The prose is visually stunning—not because the town is beautiful, because it isn’t—it’s Malfi’s words that are.  Such a clear picture is painted with these words that the reader sees the town clearly, warts and all, and knows his way around.  It’s as visually written as a movie script.

Though The Narrows is a dark book, at its center a single candle of hope shines through the desolation—perhaps not brightly, but at least it is lit. It’s the hope we all have within us, no matter how bad things become.  It is what the characters, and the reader, hold onto throughout.

My problems with this book are editorial rather than creative.  Some words are misused, some made up (“ammoniacal” when describing the scent of ammonia), using “busted” rather than “broken” in narrative,  not as a colloquialism), converting a noun to a verb (“avalanching”), and incorrect idiomatic expressions (“nose was running like a sieve” should be “nose was running like a faucet”  Sieves leak, they don’t run).  There were a couple of instances when descriptive passages were far too similarly written, so that when they were required for shock value, they were somewhat dampened because I’d read nearly the same passages forty pages ago.  Tighter editing would have caught and corrected all this. 

Editing problems aside, though, the characters will stay with you, and the town will haunt you in this most memorable book.  This was my first Ronald Malfi book, and it will not be my last. He weaves a tale like a Cloisters tapestry. Do yourself a favor and pick up a copy.

Reviewed by Carson Buckingham

Carson Buckingham is a writer living in the great American Southwest and she reviews horror/paranormal suspense novels. Stop by to view her scriblins.

Monday, January 14, 2013

The Lamplighters (Samhain), by Frazer Lee

What would you say if, in your hour of greatest need, you were offered a twelve-month job on the secluded tropical island of Meditrine, where your only duties would be to turn lights on and off,  run the appliances, cook, clean, and run the water in a posh mansion to make it looks as if someone were home?  Would you take it?  Would you be a Lamplighter?

Marla Neuborn, her life a complete mess and epic failure, jumped at it, and discovered, once on the island, that there was a downside, too.  For instance, the weird rules:  no smoking, no alcohol, no drugs, no swimming in the ocean, no books, no television, no lying on the beach, no phones or computers, either.  Oh, and she has no idea where the island she’s on is located.  Complete isolation.  Not only that, but the security on the island is run by a draconian paramilitary group and she’s seen a frightening figure on the property at night.  And just who are the owners of all these mansions?  And why are so many animals dying all over the island?  And if no one knows where the island is, that would preclude any random burglaries that the Lamplighters are supposed to be heading off; so what’s with the tight security?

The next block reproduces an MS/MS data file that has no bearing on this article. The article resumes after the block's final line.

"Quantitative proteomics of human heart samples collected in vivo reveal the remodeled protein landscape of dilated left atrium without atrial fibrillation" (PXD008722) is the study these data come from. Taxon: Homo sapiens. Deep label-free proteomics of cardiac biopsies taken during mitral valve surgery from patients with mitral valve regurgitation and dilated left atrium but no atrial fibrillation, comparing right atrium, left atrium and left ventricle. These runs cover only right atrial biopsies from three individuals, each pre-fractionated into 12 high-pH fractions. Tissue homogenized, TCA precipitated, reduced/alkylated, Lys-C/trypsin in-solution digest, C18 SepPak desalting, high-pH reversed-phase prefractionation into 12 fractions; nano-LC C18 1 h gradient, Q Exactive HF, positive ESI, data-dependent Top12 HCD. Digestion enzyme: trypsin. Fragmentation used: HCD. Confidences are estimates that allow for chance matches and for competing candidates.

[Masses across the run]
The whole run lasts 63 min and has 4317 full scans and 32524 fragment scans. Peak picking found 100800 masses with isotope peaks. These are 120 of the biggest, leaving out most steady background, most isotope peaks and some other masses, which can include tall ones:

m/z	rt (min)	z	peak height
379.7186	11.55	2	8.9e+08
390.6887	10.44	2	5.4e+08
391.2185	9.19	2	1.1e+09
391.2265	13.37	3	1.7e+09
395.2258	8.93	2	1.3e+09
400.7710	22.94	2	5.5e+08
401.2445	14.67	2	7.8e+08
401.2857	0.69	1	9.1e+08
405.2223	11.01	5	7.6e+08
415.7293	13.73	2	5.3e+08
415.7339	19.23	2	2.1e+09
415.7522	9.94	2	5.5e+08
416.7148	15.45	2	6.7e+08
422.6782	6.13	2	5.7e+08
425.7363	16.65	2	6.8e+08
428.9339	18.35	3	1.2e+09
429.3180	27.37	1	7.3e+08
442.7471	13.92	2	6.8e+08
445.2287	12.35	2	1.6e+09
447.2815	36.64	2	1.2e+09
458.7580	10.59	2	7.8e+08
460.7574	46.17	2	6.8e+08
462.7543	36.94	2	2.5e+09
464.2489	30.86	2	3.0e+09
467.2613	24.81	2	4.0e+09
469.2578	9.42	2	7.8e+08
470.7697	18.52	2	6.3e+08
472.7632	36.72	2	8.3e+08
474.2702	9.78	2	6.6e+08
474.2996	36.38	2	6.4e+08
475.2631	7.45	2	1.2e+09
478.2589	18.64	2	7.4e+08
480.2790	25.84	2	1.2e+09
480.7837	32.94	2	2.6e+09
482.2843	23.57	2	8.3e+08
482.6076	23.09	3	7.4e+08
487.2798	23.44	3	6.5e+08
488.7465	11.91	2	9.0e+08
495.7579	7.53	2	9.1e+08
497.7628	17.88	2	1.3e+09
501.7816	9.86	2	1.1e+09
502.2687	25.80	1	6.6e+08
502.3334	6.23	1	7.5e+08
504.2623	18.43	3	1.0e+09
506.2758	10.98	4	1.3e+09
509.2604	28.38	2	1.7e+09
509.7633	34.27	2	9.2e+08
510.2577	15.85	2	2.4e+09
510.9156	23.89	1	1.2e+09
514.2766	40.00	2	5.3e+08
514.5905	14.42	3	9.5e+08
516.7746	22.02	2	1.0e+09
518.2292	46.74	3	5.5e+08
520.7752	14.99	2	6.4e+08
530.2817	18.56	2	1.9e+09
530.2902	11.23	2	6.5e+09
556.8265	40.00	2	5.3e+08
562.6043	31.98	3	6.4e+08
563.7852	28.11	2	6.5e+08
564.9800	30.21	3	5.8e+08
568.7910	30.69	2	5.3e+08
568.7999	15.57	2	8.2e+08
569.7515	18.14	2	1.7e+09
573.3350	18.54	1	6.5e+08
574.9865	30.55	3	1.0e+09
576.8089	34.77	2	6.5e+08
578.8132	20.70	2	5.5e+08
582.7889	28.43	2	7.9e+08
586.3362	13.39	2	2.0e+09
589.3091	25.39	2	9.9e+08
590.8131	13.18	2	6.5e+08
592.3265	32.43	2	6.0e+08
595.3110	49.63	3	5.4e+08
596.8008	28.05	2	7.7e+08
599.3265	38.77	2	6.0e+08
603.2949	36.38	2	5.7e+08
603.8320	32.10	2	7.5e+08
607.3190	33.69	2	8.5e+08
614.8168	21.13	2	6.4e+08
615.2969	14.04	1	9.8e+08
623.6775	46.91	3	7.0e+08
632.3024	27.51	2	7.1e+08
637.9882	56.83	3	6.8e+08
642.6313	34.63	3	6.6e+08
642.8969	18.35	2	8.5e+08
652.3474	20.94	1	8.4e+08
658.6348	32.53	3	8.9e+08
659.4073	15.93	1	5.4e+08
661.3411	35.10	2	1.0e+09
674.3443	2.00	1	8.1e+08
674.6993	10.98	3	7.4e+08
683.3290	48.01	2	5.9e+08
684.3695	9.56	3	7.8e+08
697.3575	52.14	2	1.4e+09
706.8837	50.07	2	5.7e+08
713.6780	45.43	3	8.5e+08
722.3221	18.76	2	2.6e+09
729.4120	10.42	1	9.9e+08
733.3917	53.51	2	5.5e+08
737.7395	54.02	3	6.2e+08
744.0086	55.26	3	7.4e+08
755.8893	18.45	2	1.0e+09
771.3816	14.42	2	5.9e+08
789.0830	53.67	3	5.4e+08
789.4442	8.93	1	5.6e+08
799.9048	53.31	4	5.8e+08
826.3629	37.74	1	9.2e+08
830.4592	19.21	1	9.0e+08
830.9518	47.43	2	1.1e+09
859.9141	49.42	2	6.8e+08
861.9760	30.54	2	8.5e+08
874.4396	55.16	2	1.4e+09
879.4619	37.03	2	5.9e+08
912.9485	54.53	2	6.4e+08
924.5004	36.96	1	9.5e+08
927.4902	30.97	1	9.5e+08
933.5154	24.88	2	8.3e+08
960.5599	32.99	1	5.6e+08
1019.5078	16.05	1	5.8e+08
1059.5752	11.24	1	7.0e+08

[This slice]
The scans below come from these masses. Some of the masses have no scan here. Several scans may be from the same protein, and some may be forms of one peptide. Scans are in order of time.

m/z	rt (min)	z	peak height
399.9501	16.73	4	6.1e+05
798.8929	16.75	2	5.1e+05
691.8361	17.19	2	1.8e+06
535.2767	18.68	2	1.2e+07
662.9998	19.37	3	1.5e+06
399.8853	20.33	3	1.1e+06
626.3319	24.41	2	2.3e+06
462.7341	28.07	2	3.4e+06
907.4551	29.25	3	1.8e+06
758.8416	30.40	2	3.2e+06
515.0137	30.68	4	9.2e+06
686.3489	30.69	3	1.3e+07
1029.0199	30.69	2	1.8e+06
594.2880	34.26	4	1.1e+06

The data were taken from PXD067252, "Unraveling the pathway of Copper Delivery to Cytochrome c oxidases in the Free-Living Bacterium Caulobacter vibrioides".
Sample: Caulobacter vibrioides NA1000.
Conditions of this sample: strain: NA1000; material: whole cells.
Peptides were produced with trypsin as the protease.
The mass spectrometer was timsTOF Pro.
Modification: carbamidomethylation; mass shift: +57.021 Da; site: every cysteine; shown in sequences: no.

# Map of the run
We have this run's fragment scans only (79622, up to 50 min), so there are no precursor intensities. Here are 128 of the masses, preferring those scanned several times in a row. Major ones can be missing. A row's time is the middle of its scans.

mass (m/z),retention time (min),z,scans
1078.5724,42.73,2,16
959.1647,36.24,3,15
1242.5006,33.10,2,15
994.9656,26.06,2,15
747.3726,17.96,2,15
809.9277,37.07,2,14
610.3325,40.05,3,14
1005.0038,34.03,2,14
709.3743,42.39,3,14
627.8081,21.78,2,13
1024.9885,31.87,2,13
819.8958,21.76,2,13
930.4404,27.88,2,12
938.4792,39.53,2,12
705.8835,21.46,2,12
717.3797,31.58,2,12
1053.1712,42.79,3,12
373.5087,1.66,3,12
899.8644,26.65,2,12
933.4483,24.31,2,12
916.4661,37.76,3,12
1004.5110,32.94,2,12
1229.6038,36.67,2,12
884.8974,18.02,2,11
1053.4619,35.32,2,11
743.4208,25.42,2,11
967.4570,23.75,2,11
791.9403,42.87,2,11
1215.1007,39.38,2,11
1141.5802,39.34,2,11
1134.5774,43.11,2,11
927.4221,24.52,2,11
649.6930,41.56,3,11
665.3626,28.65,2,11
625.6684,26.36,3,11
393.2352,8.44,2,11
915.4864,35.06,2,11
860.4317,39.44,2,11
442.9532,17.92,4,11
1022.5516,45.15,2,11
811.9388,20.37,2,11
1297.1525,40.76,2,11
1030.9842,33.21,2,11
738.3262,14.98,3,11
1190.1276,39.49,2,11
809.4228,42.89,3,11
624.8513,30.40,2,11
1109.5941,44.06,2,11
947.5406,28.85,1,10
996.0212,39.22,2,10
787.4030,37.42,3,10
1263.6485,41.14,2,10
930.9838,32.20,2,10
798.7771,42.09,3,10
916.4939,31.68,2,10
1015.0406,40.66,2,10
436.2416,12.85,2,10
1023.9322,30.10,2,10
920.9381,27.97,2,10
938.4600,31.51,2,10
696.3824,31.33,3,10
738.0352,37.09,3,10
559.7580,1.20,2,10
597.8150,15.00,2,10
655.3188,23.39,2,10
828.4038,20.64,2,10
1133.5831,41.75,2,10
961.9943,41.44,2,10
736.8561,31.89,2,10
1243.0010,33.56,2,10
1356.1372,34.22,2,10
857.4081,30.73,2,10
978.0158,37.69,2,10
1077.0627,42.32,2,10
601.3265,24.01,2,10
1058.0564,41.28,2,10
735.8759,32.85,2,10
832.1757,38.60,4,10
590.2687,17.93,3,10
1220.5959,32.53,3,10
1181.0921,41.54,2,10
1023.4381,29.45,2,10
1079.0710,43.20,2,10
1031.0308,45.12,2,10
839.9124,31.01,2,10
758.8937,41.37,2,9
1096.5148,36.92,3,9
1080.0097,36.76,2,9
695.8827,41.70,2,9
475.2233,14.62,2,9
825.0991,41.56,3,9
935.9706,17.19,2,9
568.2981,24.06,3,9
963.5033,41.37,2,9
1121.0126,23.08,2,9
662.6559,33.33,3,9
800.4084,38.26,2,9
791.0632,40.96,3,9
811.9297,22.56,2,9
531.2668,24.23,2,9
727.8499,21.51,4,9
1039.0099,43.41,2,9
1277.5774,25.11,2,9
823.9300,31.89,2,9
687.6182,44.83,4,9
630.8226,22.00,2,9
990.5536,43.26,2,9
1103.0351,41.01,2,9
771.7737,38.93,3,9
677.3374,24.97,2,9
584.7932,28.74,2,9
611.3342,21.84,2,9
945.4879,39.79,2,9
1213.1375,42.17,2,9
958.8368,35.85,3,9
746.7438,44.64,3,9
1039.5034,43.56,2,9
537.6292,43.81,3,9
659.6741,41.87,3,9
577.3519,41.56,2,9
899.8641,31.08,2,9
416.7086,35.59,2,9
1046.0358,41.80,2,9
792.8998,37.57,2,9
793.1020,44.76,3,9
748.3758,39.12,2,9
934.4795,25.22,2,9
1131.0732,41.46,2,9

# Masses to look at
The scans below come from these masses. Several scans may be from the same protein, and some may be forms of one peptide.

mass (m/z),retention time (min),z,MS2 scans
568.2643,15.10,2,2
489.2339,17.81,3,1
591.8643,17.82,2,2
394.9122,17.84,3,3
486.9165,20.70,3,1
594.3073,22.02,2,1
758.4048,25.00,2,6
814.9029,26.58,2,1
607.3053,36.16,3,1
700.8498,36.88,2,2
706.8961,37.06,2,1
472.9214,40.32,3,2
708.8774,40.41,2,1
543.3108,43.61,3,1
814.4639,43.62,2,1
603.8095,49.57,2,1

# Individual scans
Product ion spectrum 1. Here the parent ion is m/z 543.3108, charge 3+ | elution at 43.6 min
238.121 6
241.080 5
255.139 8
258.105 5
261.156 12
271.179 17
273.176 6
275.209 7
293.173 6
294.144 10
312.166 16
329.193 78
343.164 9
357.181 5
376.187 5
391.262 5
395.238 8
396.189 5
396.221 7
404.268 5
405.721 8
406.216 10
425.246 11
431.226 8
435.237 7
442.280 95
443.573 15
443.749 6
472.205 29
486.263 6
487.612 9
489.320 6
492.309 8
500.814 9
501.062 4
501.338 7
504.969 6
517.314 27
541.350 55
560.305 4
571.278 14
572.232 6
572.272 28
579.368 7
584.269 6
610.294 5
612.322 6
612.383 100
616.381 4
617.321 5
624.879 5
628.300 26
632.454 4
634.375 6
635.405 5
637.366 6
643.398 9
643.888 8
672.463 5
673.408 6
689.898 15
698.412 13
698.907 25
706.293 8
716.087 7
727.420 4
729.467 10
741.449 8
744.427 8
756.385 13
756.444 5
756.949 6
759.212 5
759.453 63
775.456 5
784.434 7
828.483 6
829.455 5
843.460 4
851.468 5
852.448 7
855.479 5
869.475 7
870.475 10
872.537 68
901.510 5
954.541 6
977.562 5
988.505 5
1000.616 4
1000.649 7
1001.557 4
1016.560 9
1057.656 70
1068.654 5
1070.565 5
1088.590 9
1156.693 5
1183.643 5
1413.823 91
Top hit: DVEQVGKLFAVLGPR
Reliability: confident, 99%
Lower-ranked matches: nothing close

It’s “Gilligan’s Island” meets the Gestapo meets Freddy Kruger.  And wait until you get a load of the Skin Mechanic.  Nightmare city, I promise you.

The Lamplighters is a wonderful first novel by Frazer Lee.  He handles the difficult and subtle building and maintaining of suspense like a pro.  From the day of her arrival, Marla’s intuition begins to tingle about something off about the island, and things slowly, but deliciously, go to hell from there.  She meets a couple of other Lamplighters, as well as Vincent, a most memorable lighthouse keeper; but this is really Marla’s story.  Her growth and transformation as the book spins out is most gratifying.  She begins as a weak-willed substance abuser and ends in a place of strength—always the sign of a well-told story.  I didn’t like Marla initially, but Lee managed to change my mind about her in a deft and nearly seamless way—difficult to do once an opinion about a character is formed.  Again, this addresses Lee’s formidable writing skills.

Lee so well orchestrates the progression to the climax that the end of the book will have you reeling.  In some ways, it seems to come out of nowhere; however, when you look back at the quiet clues sprinkled throughout, you’ll realize that it was the only ending that would make sense, and it was right in front of you all along.  All the loose ends are tied up in a bright, bloody package.

Frazer Lee is an author to watch.  His is a remarkable first novel, and I urge you to pick this one up.  I, for one, can’t wait for his second.

Buy it here.

Reviewed by Carson Buckingham

Carson Buckingham is a writer living in the great American Southwest and she reviews horror/paranormal suspense novels. Stop by to view her scriblins.